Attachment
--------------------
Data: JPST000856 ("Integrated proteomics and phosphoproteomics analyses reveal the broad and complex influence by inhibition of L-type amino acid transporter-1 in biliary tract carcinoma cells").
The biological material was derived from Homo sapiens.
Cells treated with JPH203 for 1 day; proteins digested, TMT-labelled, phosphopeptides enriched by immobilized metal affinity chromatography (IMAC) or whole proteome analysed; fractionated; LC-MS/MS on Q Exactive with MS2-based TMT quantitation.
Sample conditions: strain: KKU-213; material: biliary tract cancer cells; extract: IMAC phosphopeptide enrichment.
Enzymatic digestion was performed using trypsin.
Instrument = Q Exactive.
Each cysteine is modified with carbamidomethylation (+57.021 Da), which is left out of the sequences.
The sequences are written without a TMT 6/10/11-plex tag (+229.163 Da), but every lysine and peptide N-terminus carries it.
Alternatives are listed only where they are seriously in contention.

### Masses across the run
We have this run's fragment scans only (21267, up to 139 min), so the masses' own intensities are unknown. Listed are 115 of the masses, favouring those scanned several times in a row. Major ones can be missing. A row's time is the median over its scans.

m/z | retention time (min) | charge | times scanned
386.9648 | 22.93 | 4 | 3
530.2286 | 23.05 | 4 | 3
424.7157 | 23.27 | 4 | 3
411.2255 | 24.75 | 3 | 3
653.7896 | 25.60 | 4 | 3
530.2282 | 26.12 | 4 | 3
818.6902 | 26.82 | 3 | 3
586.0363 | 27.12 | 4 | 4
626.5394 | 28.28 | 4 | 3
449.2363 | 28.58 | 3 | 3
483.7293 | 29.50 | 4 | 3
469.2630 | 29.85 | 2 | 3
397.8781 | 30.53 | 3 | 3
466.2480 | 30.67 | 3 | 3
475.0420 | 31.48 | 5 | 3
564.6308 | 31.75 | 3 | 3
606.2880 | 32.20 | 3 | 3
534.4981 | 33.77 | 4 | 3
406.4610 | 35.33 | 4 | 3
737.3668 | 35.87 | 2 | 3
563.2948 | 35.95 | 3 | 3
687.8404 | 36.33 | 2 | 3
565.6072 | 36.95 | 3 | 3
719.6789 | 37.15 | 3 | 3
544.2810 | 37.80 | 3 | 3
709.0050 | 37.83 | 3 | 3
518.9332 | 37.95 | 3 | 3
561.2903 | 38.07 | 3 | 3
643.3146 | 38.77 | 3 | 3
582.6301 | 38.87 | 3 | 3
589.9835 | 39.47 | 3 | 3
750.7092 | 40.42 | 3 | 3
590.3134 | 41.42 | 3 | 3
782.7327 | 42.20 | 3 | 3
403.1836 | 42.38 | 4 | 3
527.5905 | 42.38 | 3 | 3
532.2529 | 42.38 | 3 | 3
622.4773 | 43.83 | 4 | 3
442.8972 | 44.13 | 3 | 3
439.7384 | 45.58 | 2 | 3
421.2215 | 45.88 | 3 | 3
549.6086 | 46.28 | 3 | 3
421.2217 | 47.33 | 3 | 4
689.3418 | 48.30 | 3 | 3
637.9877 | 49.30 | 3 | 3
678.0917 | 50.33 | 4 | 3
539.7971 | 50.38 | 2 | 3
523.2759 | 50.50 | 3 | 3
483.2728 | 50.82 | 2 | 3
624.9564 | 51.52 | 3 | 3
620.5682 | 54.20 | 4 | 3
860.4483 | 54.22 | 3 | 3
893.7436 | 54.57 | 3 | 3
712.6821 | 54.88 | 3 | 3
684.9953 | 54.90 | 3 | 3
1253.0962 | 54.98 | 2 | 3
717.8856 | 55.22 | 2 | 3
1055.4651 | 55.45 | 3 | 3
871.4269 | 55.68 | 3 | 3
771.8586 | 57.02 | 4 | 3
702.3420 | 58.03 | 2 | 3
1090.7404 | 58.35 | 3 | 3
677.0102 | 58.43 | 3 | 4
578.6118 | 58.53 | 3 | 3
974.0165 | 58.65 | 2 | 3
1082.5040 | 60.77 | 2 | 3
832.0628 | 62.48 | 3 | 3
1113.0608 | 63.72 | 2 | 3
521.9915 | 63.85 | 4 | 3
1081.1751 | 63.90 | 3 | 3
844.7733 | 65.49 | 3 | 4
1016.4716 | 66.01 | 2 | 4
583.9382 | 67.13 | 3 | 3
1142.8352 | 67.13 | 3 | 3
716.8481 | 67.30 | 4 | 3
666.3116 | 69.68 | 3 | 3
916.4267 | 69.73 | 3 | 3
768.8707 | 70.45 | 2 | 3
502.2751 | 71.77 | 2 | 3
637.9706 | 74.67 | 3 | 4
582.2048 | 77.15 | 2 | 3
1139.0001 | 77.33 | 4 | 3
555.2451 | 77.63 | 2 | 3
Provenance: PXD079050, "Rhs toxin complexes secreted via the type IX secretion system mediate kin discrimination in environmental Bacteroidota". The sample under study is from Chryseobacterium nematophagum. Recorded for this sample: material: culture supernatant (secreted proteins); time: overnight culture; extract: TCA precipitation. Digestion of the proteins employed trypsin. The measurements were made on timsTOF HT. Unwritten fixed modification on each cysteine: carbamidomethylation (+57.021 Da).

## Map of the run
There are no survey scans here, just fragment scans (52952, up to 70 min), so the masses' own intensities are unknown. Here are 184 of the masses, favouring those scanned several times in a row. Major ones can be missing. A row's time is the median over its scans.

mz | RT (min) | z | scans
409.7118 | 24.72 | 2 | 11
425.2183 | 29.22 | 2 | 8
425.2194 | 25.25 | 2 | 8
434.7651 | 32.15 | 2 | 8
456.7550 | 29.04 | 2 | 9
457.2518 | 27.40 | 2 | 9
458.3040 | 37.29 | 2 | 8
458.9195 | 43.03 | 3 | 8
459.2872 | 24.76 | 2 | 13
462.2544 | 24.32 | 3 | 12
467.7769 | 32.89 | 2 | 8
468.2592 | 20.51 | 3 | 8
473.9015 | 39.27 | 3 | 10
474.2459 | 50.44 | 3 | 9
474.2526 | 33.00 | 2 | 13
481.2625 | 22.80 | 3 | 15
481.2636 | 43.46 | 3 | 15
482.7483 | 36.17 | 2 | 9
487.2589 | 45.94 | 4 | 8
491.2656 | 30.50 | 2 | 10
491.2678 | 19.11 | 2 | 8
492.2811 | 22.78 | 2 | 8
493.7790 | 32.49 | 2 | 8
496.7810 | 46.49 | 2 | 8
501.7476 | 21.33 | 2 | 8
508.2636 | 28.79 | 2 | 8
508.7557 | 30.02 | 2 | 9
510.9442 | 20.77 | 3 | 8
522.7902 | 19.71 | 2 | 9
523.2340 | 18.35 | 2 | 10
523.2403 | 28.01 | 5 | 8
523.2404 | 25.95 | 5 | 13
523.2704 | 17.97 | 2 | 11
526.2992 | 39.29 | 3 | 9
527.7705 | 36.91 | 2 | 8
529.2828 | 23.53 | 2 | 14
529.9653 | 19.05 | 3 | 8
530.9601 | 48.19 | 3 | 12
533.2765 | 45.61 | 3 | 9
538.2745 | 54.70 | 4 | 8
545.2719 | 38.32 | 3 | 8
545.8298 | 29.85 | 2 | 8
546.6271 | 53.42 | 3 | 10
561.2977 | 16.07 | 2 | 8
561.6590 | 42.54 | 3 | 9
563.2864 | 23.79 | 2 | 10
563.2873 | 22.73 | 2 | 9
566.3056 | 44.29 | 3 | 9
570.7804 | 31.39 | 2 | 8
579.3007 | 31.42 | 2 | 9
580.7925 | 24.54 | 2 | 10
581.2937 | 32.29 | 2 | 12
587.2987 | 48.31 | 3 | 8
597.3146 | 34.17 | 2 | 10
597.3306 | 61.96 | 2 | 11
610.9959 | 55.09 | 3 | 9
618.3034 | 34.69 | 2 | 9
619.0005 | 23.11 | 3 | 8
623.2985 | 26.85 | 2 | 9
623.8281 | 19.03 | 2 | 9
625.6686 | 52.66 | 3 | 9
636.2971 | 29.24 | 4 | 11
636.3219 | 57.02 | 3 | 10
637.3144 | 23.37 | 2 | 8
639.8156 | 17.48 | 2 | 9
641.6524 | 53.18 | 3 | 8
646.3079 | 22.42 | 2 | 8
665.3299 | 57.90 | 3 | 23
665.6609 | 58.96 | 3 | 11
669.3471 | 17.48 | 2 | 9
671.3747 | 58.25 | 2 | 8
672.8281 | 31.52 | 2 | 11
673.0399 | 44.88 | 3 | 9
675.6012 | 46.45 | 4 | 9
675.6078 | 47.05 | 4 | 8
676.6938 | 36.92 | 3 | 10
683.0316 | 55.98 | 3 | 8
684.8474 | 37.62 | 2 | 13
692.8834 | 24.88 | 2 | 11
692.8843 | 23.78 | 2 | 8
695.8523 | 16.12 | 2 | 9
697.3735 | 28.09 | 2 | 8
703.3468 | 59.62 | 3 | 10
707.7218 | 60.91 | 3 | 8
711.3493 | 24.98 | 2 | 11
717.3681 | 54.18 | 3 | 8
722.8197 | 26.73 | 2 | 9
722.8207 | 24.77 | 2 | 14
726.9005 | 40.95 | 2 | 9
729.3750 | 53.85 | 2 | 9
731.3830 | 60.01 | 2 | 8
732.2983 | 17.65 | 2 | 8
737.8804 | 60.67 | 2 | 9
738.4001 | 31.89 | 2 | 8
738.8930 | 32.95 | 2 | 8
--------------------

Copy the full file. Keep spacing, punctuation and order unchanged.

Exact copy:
Data: JPST000856 ("Integrated proteomics and phosphoproteomics analyses reveal the broad and complex influence by inhibition of L-type amino acid transporter-1 in biliary tract carcinoma cells").
The biological material was derived from Homo sapiens.
Cells treated with JPH203 for 1 day; proteins digested, TMT-labelled, phosphopeptides enriched by immobilized metal affinity chromatography (IMAC) or whole proteome analysed; fractionated; LC-MS/MS on Q Exactive with MS2-based TMT quantitation.
Sample conditions: strain: KKU-213; material: biliary tract cancer cells; extract: IMAC phosphopeptide enrichment.
Enzymatic digestion was performed using trypsin.
Instrument = Q Exactive.
Each cysteine is modified with carbamidomethylation (+57.021 Da), which is left out of the sequences.
The sequences are written without a TMT 6/10/11-plex tag (+229.163 Da), but every lysine and peptide N-terminus carries it.
Alternatives are listed only where they are seriously in contention.

### Masses across the run
We have this run's fragment scans only (21267, up to 139 min), so the masses' own intensities are unknown. Listed are 115 of the masses, favouring those scanned several times in a row. Major ones can be missing. A row's time is the median over its scans.

m/z | retention time (min) | charge | times scanned
386.9648 | 22.93 | 4 | 3
530.2286 | 23.05 | 4 | 3
424.7157 | 23.27 | 4 | 3
411.2255 | 24.75 | 3 | 3
653.7896 | 25.60 | 4 | 3
530.2282 | 26.12 | 4 | 3
818.6902 | 26.82 | 3 | 3
586.0363 | 27.12 | 4 | 4
626.5394 | 28.28 | 4 | 3
449.2363 | 28.58 | 3 | 3
483.7293 | 29.50 | 4 | 3
469.2630 | 29.85 | 2 | 3
397.8781 | 30.53 | 3 | 3
466.2480 | 30.67 | 3 | 3
475.0420 | 31.48 | 5 | 3
564.6308 | 31.75 | 3 | 3
606.2880 | 32.20 | 3 | 3
534.4981 | 33.77 | 4 | 3
406.4610 | 35.33 | 4 | 3
737.3668 | 35.87 | 2 | 3
563.2948 | 35.95 | 3 | 3
687.8404 | 36.33 | 2 | 3
565.6072 | 36.95 | 3 | 3
719.6789 | 37.15 | 3 | 3
544.2810 | 37.80 | 3 | 3
709.0050 | 37.83 | 3 | 3
518.9332 | 37.95 | 3 | 3
561.2903 | 38.07 | 3 | 3
643.3146 | 38.77 | 3 | 3
582.6301 | 38.87 | 3 | 3
589.9835 | 39.47 | 3 | 3
750.7092 | 40.42 | 3 | 3
590.3134 | 41.42 | 3 | 3
782.7327 | 42.20 | 3 | 3
403.1836 | 42.38 | 4 | 3
527.5905 | 42.38 | 3 | 3
532.2529 | 42.38 | 3 | 3
622.4773 | 43.83 | 4 | 3
442.8972 | 44.13 | 3 | 3
439.7384 | 45.58 | 2 | 3
421.2215 | 45.88 | 3 | 3
549.6086 | 46.28 | 3 | 3
421.2217 | 47.33 | 3 | 4
689.3418 | 48.30 | 3 | 3
637.9877 | 49.30 | 3 | 3
678.0917 | 50.33 | 4 | 3
539.7971 | 50.38 | 2 | 3
523.2759 | 50.50 | 3 | 3
483.2728 | 50.82 | 2 | 3
624.9564 | 51.52 | 3 | 3
620.5682 | 54.20 | 4 | 3
860.4483 | 54.22 | 3 | 3
893.7436 | 54.57 | 3 | 3
712.6821 | 54.88 | 3 | 3
684.9953 | 54.90 | 3 | 3
1253.0962 | 54.98 | 2 | 3
717.8856 | 55.22 | 2 | 3
1055.4651 | 55.45 | 3 | 3
871.4269 | 55.68 | 3 | 3
771.8586 | 57.02 | 4 | 3
702.3420 | 58.03 | 2 | 3
1090.7404 | 58.35 | 3 | 3
677.0102 | 58.43 | 3 | 4
578.6118 | 58.53 | 3 | 3
974.0165 | 58.65 | 2 | 3
1082.5040 | 60.77 | 2 | 3
832.0628 | 62.48 | 3 | 3
1113.0608 | 63.72 | 2 | 3
521.9915 | 63.85 | 4 | 3
1081.1751 | 63.90 | 3 | 3
844.7733 | 65.49 | 3 | 4
1016.4716 | 66.01 | 2 | 4
583.9382 | 67.13 | 3 | 3
1142.8352 | 67.13 | 3 | 3
716.8481 | 67.30 | 4 | 3
666.3116 | 69.68 | 3 | 3
916.4267 | 69.73 | 3 | 3
768.8707 | 70.45 | 2 | 3
502.2751 | 71.77 | 2 | 3
637.9706 | 74.67 | 3 | 4
582.2048 | 77.15 | 2 | 3
1139.0001 | 77.33 | 4 | 3
555.2451 | 77.63 | 2 | 3
Provenance: PXD079050, "Rhs toxin complexes secreted via the type IX secretion system mediate kin discrimination in environmental Bacteroidota". The sample under study is from Chryseobacterium nematophagum. Recorded for this sample: material: culture supernatant (secreted proteins); time: overnight culture; extract: TCA precipitation. Digestion of the proteins employed trypsin. The measurements were made on timsTOF HT. Unwritten fixed modification on each cysteine: carbamidomethylation (+57.021 Da).

## Map of the run
There are no survey scans here, just fragment scans (52952, up to 70 min), so the masses' own intensities are unknown. Here are 184 of the masses, favouring those scanned several times in a row. Major ones can be missing. A row's time is the median over its scans.

mz | RT (min) | z | scans
409.7118 | 24.72 | 2 | 11
425.2183 | 29.22 | 2 | 8
425.2194 | 25.25 | 2 | 8
434.7651 | 32.15 | 2 | 8
456.7550 | 29.04 | 2 | 9
457.2518 | 27.40 | 2 | 9
458.3040 | 37.29 | 2 | 8
458.9195 | 43.03 | 3 | 8
459.2872 | 24.76 | 2 | 13
462.2544 | 24.32 | 3 | 12
467.7769 | 32.89 | 2 | 8
468.2592 | 20.51 | 3 | 8
473.9015 | 39.27 | 3 | 10
474.2459 | 50.44 | 3 | 9
474.2526 | 33.00 | 2 | 13
481.2625 | 22.80 | 3 | 15
481.2636 | 43.46 | 3 | 15
482.7483 | 36.17 | 2 | 9
487.2589 | 45.94 | 4 | 8
491.2656 | 30.50 | 2 | 10
491.2678 | 19.11 | 2 | 8
492.2811 | 22.78 | 2 | 8
493.7790 | 32.49 | 2 | 8
496.7810 | 46.49 | 2 | 8
501.7476 | 21.33 | 2 | 8
508.2636 | 28.79 | 2 | 8
508.7557 | 30.02 | 2 | 9
510.9442 | 20.77 | 3 | 8
522.7902 | 19.71 | 2 | 9
523.2340 | 18.35 | 2 | 10
523.2403 | 28.01 | 5 | 8
523.2404 | 25.95 | 5 | 13
523.2704 | 17.97 | 2 | 11
526.2992 | 39.29 | 3 | 9
527.7705 | 36.91 | 2 | 8
529.2828 | 23.53 | 2 | 14
529.9653 | 19.05 | 3 | 8
530.9601 | 48.19 | 3 | 12
533.2765 | 45.61 | 3 | 9
538.2745 | 54.70 | 4 | 8
545.2719 | 38.32 | 3 | 8
545.8298 | 29.85 | 2 | 8
546.6271 | 53.42 | 3 | 10
561.2977 | 16.07 | 2 | 8
561.6590 | 42.54 | 3 | 9
563.2864 | 23.79 | 2 | 10
563.2873 | 22.73 | 2 | 9
566.3056 | 44.29 | 3 | 9
570.7804 | 31.39 | 2 | 8
579.3007 | 31.42 | 2 | 9
580.7925 | 24.54 | 2 | 10
581.2937 | 32.29 | 2 | 12
587.2987 | 48.31 | 3 | 8
597.3146 | 34.17 | 2 | 10
597.3306 | 61.96 | 2 | 11
610.9959 | 55.09 | 3 | 9
618.3034 | 34.69 | 2 | 9
619.0005 | 23.11 | 3 | 8
623.2985 | 26.85 | 2 | 9
623.8281 | 19.03 | 2 | 9
625.6686 | 52.66 | 3 | 9
636.2971 | 29.24 | 4 | 11
636.3219 | 57.02 | 3 | 10
637.3144 | 23.37 | 2 | 8
639.8156 | 17.48 | 2 | 9
641.6524 | 53.18 | 3 | 8
646.3079 | 22.42 | 2 | 8
665.3299 | 57.90 | 3 | 23
665.6609 | 58.96 | 3 | 11
669.3471 | 17.48 | 2 | 9
671.3747 | 58.25 | 2 | 8
672.8281 | 31.52 | 2 | 11
673.0399 | 44.88 | 3 | 9
675.6012 | 46.45 | 4 | 9
675.6078 | 47.05 | 4 | 8
676.6938 | 36.92 | 3 | 10
683.0316 | 55.98 | 3 | 8
684.8474 | 37.62 | 2 | 13
692.8834 | 24.88 | 2 | 11
692.8843 | 23.78 | 2 | 8
695.8523 | 16.12 | 2 | 9
697.3735 | 28.09 | 2 | 8
703.3468 | 59.62 | 3 | 10
707.7218 | 60.91 | 3 | 8
711.3493 | 24.98 | 2 | 11
717.3681 | 54.18 | 3 | 8
722.8197 | 26.73 | 2 | 9
722.8207 | 24.77 | 2 | 14
726.9005 | 40.95 | 2 | 9
729.3750 | 53.85 | 2 | 9
731.3830 | 60.01 | 2 | 8
732.2983 | 17.65 | 2 | 8
737.8804 | 60.67 | 2 | 9
738.4001 | 31.89 | 2 | 8
738.8930 | 32.95 | 2 | 8